Home / A&E / Art / 'Uncommon' Works at the Museum of Wisconsin Art
Wednesday, May 16, 2012

'Uncommon' Works at the Museum of Wisconsin Art

Google+ Pinterest Print
The tie that binds the artists of Uncommon Threads: Contemporary Wisconsin Textiles, now on view at the Museum of Wisconsin Art, is the versatility of fabric as an art medium. Some artists approach textiles with traditional practices such as quilting or making clothing, and others use material for collage and sculptural creations. The variety in construction is accented by the range of subjects; some are purely decorative and whimsical, while others convey clear messages.

The meticulous construction of many pieces reveals attentive craftsmanship, as seen in Sharon Kerry-Harlan's Ballerina. From afar this large piece has the appearance of a quilt decorated with paint. Kerry-Harlan sticks to dark tones, contrasting with the earthy brown fabric and creating a halo effect around the focal point of the composition: a standing woman who seems to float on her toes while her muscular, elongated arms reach to the sky. She is a powerful image, but look closer to note the stitching on the background, suggesting streaming rays of energy.

Other pieces in the exhibition are diminutive and use the delicacy of size to their advantage. Marna Goldstein Brauner's Kid Gloves are a surrealistic delight. These ladies' gloves are printed with images of fashion model mannequins. Things get particularly interesting in places where details are isolated, such as the thumbs of gloves that show a figure's eye, but turned upside down. It's like something the subversive Surrealist Man Ray might do if he were a glover.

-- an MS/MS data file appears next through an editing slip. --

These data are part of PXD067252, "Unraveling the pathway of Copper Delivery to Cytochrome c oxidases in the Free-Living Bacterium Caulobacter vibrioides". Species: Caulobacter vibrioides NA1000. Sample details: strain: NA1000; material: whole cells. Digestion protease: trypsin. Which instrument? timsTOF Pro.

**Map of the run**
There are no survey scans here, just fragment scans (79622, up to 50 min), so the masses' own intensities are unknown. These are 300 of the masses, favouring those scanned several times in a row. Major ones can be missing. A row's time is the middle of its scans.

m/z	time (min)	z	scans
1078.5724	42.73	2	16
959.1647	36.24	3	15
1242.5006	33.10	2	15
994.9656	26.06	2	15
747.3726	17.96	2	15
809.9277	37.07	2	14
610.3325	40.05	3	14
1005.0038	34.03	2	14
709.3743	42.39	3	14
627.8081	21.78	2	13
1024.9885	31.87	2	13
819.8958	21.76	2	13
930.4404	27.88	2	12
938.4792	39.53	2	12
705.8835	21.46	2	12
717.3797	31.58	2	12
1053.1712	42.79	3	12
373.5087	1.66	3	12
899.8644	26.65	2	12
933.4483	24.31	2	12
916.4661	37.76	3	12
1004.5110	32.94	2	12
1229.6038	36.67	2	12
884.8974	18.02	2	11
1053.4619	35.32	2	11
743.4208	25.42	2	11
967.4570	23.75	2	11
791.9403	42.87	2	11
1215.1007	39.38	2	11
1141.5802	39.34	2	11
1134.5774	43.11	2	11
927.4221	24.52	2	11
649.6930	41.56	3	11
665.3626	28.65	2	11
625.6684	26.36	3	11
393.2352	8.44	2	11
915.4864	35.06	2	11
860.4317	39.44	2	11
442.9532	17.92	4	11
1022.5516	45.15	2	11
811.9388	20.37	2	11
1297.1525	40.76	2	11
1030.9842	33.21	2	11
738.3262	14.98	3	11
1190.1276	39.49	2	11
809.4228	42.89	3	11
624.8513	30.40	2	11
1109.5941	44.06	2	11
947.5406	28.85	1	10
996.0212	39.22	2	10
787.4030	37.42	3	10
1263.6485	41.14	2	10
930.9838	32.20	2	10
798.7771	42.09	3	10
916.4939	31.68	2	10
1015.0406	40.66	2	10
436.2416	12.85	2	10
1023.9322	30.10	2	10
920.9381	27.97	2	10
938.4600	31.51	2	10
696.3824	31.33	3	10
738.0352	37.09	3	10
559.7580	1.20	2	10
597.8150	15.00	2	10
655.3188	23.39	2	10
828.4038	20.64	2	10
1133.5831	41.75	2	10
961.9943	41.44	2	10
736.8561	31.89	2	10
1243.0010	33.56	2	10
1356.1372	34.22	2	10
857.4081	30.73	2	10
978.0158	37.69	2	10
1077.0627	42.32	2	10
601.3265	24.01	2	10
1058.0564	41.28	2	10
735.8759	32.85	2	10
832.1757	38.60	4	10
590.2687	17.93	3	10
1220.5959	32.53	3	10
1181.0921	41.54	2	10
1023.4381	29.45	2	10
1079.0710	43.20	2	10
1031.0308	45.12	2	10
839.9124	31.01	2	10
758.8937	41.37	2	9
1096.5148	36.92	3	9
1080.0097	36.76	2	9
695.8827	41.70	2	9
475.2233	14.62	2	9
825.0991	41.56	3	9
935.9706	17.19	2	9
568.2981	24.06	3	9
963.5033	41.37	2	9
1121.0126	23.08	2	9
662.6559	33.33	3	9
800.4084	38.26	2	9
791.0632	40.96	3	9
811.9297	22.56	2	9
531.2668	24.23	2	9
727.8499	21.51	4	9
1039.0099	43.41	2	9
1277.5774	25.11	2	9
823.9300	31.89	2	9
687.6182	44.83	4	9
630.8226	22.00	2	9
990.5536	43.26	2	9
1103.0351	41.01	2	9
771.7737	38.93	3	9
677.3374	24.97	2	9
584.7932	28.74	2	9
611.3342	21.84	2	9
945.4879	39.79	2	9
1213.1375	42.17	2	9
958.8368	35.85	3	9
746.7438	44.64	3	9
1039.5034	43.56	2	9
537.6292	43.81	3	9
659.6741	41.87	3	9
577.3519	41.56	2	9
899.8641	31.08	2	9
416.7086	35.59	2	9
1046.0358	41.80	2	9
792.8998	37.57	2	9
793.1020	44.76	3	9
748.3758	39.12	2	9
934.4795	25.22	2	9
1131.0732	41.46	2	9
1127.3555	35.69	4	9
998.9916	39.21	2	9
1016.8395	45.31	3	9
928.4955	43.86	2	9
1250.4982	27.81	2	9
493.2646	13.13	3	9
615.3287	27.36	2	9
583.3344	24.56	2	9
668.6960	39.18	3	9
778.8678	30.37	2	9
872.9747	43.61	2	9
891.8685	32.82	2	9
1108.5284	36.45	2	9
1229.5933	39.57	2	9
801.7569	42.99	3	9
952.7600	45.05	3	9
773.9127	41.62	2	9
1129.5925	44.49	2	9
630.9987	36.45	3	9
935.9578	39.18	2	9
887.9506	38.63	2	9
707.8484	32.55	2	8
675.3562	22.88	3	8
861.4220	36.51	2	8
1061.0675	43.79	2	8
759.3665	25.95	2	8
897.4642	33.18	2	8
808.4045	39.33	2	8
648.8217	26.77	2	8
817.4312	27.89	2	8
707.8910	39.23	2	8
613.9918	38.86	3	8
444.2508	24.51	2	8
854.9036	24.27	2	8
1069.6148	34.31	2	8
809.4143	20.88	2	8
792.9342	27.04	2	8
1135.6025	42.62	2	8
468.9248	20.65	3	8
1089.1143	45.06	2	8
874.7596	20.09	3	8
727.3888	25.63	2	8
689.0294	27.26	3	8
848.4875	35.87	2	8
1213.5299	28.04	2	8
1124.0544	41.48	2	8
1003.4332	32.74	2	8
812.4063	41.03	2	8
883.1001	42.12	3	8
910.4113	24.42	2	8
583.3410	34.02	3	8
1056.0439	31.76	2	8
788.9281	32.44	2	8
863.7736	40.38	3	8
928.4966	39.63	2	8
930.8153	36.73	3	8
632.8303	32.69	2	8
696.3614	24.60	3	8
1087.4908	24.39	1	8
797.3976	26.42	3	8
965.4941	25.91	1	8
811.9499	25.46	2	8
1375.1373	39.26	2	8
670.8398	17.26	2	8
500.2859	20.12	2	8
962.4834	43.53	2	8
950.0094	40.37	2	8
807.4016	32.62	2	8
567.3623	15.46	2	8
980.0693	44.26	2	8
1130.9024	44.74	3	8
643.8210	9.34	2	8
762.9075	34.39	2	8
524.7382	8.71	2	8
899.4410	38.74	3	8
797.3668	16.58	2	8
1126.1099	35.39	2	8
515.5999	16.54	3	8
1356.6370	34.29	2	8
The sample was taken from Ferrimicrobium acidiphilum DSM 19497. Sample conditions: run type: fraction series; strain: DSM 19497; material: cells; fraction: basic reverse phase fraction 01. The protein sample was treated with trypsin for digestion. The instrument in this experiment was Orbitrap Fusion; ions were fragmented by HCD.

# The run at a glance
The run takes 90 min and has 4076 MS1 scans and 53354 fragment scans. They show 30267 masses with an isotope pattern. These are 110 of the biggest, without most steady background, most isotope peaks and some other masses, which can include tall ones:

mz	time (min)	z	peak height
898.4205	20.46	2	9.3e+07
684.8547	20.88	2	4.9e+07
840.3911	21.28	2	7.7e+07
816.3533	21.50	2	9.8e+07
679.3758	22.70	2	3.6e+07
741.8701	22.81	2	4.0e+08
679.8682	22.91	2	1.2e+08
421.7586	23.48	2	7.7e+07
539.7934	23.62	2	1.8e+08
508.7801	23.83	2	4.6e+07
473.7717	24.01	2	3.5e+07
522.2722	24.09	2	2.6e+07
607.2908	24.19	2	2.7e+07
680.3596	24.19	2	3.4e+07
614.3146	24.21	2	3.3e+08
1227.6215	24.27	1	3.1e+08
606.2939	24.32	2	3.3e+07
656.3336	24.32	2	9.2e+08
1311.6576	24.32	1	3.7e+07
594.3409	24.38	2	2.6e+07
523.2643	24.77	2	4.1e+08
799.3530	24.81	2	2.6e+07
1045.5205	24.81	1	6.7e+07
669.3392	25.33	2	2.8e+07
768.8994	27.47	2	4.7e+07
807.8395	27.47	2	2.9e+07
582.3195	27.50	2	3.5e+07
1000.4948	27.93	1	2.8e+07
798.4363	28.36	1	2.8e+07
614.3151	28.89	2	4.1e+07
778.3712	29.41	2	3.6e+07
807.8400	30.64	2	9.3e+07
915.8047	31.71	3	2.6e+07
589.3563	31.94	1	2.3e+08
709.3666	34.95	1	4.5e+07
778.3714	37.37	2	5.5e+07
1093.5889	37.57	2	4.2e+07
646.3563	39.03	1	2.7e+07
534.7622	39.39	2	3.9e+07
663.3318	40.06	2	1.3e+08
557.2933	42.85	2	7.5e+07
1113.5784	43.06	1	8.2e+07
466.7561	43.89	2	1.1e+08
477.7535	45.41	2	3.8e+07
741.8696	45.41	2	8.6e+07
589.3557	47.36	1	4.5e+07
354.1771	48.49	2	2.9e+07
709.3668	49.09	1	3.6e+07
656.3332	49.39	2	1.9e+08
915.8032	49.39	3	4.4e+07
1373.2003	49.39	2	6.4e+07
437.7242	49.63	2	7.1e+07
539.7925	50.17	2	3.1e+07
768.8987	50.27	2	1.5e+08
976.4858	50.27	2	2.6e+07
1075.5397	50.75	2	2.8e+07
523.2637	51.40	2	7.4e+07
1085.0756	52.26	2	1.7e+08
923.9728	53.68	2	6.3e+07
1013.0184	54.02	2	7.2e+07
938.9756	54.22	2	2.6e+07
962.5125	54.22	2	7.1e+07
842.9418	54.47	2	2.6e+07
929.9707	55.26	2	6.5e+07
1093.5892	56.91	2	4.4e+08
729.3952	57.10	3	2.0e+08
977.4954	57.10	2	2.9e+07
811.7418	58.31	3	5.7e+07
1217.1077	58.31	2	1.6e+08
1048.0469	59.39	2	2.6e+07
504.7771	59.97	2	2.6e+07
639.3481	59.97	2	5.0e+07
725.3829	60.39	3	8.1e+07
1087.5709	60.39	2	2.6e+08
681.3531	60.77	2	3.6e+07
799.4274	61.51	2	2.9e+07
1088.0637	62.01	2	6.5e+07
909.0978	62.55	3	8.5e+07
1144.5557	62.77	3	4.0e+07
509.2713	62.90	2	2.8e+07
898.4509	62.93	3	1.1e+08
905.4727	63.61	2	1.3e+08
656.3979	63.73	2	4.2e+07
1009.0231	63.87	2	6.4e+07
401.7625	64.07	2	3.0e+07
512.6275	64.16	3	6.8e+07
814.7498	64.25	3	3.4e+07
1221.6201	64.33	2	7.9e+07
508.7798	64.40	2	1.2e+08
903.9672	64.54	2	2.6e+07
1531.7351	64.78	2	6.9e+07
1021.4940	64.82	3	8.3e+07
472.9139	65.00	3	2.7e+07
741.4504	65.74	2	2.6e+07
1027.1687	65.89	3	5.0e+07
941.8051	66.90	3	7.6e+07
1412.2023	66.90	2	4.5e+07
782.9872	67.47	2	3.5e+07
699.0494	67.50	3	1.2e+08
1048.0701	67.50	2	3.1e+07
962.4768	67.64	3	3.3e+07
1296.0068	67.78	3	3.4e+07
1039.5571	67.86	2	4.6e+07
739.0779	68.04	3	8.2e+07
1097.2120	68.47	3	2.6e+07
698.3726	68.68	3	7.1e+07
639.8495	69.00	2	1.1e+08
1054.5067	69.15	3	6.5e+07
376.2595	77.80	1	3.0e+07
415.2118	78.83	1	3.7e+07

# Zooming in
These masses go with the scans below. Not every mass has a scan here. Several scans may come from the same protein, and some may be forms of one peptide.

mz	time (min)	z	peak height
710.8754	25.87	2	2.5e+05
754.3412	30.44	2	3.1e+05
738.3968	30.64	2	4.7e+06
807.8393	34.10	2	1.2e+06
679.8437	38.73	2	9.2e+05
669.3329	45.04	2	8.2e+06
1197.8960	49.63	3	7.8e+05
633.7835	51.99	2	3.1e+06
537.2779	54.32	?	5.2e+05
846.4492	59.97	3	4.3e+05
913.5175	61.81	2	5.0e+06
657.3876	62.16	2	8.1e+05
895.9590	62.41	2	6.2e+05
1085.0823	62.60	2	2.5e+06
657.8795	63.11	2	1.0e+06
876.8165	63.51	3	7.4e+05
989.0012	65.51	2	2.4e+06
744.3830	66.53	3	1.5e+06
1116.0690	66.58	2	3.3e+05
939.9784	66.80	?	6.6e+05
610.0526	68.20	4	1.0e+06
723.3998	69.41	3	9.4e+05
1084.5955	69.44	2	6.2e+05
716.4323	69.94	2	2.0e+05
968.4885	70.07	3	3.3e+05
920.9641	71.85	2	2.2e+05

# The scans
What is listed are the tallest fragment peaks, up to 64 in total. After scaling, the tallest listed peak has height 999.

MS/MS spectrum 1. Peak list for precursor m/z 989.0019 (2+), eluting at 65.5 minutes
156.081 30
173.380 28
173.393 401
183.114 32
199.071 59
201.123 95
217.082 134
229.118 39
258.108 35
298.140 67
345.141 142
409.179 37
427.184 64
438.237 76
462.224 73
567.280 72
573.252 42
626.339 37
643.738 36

Composing on a small scale works to great effect with the black stitching of Chris Niver. He uses pieces of cloth that call to mind handkerchiefs where landscapes are economically drawn, from tranquil river scenes to the majesty of Niagara Falls. If these pictures in thread seem to recall other images, you are on to something. Niver's four pieces are modeled on paintings by earlier artists, such as Gustave Courbet and Tzu-Chiu.

One of the most direct commentaries on social issues is Lee Ann Kleeman's Our Planet in Peril: Which Turn Will We Take? The work is a tiny, wall-mounted cabinet with a knob on top that turns a carefully stitched disc inside, a vibrant representation of the globe with rich blue seas and lush land. But twist the knob, and the opposite view of the earth is a desert wasteland, dried and barren, decorated with little more than smog-like winds. There is a small mirror in back, catching your reflection as the world spins from a desirable situation to a dire one.

A cheerier cosmos is represented in Lisa Binkley's Adoration, where an understated swirl of black beads and gold star-like accents surround a blue-green bauble of an Earth. The scene is beautifully detailed, presided over by a tiny jewelry piece of a sun set amid vibrant heavens of red and orange. It is yet another way of recreating and reinterpreting the world one stitch at a time.

The exhibition continues though July 15 at the Museum of Wisconsin Art in West Bend.